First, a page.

Offer Details : 9/11 10th Anniversary $2 Bill - $10.00 plus $5.95 P&H. New York Skyline $2 Bill - $5.95 Processing. Museum Quality folios - $3.00 per $2 bill. Sales tax - CT.
The significance of 9/11 will never be properly put into context. The event transcends words. We won't even attempt to do it justice.What we will do is take a look at the issue most people have with the 9/11 10th Anniversary $2 Bill: Is It a Scam?
According to GetWTCBillsTV.com, the 9/11 10th Anniversary $2 Bill is "a piece of currency" that pays tribute to a day that will never be forgotten.
- Rare and Uncirculated Currency
- Fully-Detailed $2 Bills
- Museum Quality Folio
- Certificate of Authenticity
Order Process: So far we haven't seen many complaints about the order process. We've looked at the typical complaints sites and so far there's been little to no chatter. Product Performance: We haven't seen much in regards to product performance. It's a collectible, so in these situations we check for situations where there was packaging issues or complaints where people didn't get all that was ordered. So far, so good.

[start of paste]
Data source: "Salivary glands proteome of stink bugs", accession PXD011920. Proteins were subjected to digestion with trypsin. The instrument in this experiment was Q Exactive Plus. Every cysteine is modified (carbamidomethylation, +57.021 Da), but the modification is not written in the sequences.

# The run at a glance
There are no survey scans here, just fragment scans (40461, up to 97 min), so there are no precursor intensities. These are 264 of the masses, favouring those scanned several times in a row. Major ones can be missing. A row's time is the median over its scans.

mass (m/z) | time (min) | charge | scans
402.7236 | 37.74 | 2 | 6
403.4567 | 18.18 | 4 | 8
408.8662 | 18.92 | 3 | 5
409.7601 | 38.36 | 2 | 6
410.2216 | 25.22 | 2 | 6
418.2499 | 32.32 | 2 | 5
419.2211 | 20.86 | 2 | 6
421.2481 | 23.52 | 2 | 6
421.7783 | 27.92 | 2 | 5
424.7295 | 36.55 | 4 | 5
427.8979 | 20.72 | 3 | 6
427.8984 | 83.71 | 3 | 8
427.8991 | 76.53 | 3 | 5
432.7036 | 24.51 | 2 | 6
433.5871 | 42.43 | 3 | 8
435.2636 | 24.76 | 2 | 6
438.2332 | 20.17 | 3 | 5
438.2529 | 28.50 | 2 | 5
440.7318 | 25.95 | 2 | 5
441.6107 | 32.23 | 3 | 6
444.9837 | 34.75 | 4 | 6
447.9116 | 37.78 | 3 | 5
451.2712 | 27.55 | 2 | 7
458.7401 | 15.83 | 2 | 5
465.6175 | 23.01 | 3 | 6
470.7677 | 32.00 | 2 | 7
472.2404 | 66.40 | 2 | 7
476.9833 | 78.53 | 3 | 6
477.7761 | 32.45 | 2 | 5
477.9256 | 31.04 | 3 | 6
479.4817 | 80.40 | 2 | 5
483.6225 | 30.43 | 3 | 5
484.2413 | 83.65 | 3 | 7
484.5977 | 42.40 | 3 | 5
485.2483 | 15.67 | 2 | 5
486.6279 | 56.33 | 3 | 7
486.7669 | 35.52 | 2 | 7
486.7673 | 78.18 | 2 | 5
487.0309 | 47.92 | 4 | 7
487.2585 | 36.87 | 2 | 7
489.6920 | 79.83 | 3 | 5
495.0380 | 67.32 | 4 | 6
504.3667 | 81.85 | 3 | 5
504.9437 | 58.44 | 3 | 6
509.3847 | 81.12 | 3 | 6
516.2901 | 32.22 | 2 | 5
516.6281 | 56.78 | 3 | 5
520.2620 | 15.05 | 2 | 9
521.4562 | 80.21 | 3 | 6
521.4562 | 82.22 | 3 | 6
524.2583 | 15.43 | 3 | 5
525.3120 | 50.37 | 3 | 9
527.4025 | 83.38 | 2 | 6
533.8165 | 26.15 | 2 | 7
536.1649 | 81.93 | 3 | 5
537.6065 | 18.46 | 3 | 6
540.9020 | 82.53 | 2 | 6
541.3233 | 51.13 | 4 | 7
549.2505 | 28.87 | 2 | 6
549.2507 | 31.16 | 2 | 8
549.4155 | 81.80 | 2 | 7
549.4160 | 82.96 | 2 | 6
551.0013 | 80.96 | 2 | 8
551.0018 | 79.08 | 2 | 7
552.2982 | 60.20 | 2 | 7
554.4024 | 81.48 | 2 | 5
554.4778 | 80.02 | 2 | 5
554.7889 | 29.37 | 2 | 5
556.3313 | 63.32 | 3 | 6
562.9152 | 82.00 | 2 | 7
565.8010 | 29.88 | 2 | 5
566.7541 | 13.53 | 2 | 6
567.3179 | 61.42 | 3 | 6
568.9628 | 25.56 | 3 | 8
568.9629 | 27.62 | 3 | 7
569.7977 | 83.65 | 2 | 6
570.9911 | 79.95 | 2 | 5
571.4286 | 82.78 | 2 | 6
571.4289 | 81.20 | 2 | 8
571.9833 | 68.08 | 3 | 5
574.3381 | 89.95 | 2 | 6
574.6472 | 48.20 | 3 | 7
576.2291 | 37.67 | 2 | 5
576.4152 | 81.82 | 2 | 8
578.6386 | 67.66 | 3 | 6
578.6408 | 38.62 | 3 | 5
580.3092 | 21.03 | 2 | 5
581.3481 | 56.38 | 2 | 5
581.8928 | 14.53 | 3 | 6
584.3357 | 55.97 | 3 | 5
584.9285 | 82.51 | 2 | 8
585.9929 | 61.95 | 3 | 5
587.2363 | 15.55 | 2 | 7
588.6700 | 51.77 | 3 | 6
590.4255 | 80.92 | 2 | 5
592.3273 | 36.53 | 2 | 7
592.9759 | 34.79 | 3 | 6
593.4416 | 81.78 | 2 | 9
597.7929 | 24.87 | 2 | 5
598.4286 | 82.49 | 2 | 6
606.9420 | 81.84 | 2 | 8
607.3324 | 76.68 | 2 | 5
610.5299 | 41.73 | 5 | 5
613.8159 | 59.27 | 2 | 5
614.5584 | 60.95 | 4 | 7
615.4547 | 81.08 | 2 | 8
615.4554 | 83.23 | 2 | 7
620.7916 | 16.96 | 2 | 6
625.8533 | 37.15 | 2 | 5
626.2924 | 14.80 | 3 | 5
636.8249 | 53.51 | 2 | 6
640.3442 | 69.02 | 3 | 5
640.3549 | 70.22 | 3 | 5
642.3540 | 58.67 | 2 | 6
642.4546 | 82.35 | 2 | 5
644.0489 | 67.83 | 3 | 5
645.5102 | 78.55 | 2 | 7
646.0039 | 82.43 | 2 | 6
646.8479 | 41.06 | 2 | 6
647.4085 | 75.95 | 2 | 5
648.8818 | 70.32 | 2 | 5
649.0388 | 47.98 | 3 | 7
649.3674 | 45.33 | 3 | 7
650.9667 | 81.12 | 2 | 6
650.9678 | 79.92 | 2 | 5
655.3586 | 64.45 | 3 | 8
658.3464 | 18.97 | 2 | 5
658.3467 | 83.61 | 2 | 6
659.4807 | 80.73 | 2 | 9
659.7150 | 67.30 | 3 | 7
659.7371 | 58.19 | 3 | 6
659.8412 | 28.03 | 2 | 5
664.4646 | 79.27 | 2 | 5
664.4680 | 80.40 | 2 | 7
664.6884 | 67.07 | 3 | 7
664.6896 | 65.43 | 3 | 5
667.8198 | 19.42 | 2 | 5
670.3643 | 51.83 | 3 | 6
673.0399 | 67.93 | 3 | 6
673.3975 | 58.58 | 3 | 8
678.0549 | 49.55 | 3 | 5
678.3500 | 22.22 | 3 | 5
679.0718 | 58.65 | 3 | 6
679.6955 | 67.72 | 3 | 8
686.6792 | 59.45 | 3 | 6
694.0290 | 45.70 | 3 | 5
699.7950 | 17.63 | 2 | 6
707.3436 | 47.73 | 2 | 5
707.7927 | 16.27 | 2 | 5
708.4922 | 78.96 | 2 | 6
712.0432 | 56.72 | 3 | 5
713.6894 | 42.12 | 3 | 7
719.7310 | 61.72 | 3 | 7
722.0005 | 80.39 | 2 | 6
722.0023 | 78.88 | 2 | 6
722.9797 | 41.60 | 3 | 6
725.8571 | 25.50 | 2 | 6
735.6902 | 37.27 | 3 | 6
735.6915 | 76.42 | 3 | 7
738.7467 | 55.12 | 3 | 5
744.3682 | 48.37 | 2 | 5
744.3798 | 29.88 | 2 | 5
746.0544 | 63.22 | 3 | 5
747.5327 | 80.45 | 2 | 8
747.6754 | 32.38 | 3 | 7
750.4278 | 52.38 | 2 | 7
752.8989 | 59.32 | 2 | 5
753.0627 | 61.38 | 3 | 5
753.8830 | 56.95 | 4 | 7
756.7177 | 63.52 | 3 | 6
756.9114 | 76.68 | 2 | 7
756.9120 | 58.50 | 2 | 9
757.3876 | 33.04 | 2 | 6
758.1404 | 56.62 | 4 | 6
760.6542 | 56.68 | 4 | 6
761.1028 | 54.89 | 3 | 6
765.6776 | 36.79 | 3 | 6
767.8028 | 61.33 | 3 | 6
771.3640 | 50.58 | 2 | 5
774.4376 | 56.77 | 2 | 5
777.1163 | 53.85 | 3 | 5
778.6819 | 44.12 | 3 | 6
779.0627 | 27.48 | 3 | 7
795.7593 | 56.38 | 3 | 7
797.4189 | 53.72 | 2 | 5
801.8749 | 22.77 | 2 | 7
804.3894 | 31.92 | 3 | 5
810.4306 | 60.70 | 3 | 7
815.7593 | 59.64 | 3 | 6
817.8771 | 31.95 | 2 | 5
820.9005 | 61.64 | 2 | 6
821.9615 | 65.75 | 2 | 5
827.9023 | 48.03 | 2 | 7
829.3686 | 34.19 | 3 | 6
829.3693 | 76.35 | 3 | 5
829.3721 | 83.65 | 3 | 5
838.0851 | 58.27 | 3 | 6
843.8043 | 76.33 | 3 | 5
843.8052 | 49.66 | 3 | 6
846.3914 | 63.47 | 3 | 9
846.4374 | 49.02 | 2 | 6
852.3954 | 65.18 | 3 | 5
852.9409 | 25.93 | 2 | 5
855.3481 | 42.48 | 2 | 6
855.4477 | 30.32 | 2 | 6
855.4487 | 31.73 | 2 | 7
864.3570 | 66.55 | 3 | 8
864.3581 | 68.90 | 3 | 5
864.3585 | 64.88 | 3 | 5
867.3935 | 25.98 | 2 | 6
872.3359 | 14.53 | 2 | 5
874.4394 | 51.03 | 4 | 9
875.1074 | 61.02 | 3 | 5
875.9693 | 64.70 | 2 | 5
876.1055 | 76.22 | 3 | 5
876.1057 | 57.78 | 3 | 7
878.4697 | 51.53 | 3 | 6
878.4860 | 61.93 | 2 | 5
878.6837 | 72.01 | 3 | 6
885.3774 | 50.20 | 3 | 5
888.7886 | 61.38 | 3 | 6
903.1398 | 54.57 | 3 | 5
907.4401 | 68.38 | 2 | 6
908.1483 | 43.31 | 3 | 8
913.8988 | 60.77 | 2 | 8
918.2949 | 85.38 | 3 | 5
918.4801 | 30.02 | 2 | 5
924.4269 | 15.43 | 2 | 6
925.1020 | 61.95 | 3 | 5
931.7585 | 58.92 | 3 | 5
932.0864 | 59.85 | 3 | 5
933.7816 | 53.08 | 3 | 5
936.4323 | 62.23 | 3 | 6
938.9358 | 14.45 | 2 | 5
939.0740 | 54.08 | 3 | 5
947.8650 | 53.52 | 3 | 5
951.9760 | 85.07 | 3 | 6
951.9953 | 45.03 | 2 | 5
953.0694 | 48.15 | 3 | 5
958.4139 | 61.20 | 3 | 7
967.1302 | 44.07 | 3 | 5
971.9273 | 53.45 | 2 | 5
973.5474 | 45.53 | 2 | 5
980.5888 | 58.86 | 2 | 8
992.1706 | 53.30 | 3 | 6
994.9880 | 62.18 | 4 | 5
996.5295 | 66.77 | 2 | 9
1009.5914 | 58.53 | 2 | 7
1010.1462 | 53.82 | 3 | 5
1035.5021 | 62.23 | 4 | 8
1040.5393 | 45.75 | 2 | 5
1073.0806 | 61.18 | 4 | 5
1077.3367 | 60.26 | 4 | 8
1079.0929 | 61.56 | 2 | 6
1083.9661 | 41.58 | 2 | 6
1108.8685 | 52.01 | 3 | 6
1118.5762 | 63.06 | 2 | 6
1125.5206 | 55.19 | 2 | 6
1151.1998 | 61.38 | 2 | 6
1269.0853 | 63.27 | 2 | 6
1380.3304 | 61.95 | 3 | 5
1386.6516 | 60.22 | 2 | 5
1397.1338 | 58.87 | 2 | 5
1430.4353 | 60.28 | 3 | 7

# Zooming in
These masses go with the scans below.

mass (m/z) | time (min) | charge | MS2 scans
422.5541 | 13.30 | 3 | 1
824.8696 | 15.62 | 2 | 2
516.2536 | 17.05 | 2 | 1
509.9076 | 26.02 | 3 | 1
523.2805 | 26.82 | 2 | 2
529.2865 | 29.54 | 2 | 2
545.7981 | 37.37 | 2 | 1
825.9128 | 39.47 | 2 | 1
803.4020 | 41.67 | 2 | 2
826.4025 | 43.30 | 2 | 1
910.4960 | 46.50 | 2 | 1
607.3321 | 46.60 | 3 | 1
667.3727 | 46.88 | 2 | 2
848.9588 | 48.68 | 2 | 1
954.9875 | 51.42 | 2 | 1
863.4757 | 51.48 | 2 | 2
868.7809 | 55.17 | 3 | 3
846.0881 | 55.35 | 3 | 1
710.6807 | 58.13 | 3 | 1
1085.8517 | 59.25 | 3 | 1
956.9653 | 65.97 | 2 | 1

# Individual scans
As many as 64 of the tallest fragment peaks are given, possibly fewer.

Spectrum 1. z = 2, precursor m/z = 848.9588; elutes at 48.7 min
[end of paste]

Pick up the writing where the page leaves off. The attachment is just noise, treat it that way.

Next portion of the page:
There've been some passionate debate on blog sites regarding the 9/11 10th Anniversary $2 Bill's cousin, the 9/11 10th Anniversary coin. For example, Fox News said said,
"A coin commemorating the 10th anniversary of the Sept. 11, 2001, terror attacks is drawing the ire of consumers and politicians who have learned that the coin may be just a worthless trinket that has no affiliation with the U.S. government and does not benefit the 9/11 Memorial."
The sentiment seems to be similar regarding the $2 bill.
There will always be those who hates the idea of people profiting off tradgedy. I wouldn't be one to disagree. The 9/11 10th Anniversary $2 Bill toes the line and tickles semantics, but sticks within the law so far as we can tell. And so far as we know the $2 bill doesn't give back directly to any charities, organizations or causes that commit to the healing of 9/11.
So, "no," it technically isn't a scam.
When it comes to collectibles such as this that are "commenorative," or "tributes," or "replicas," we often resort to the "poster of a painting," approach: it's cheaper, and so long as you don't think you're investing in something and purchasing a reminder, then we have little issue with it.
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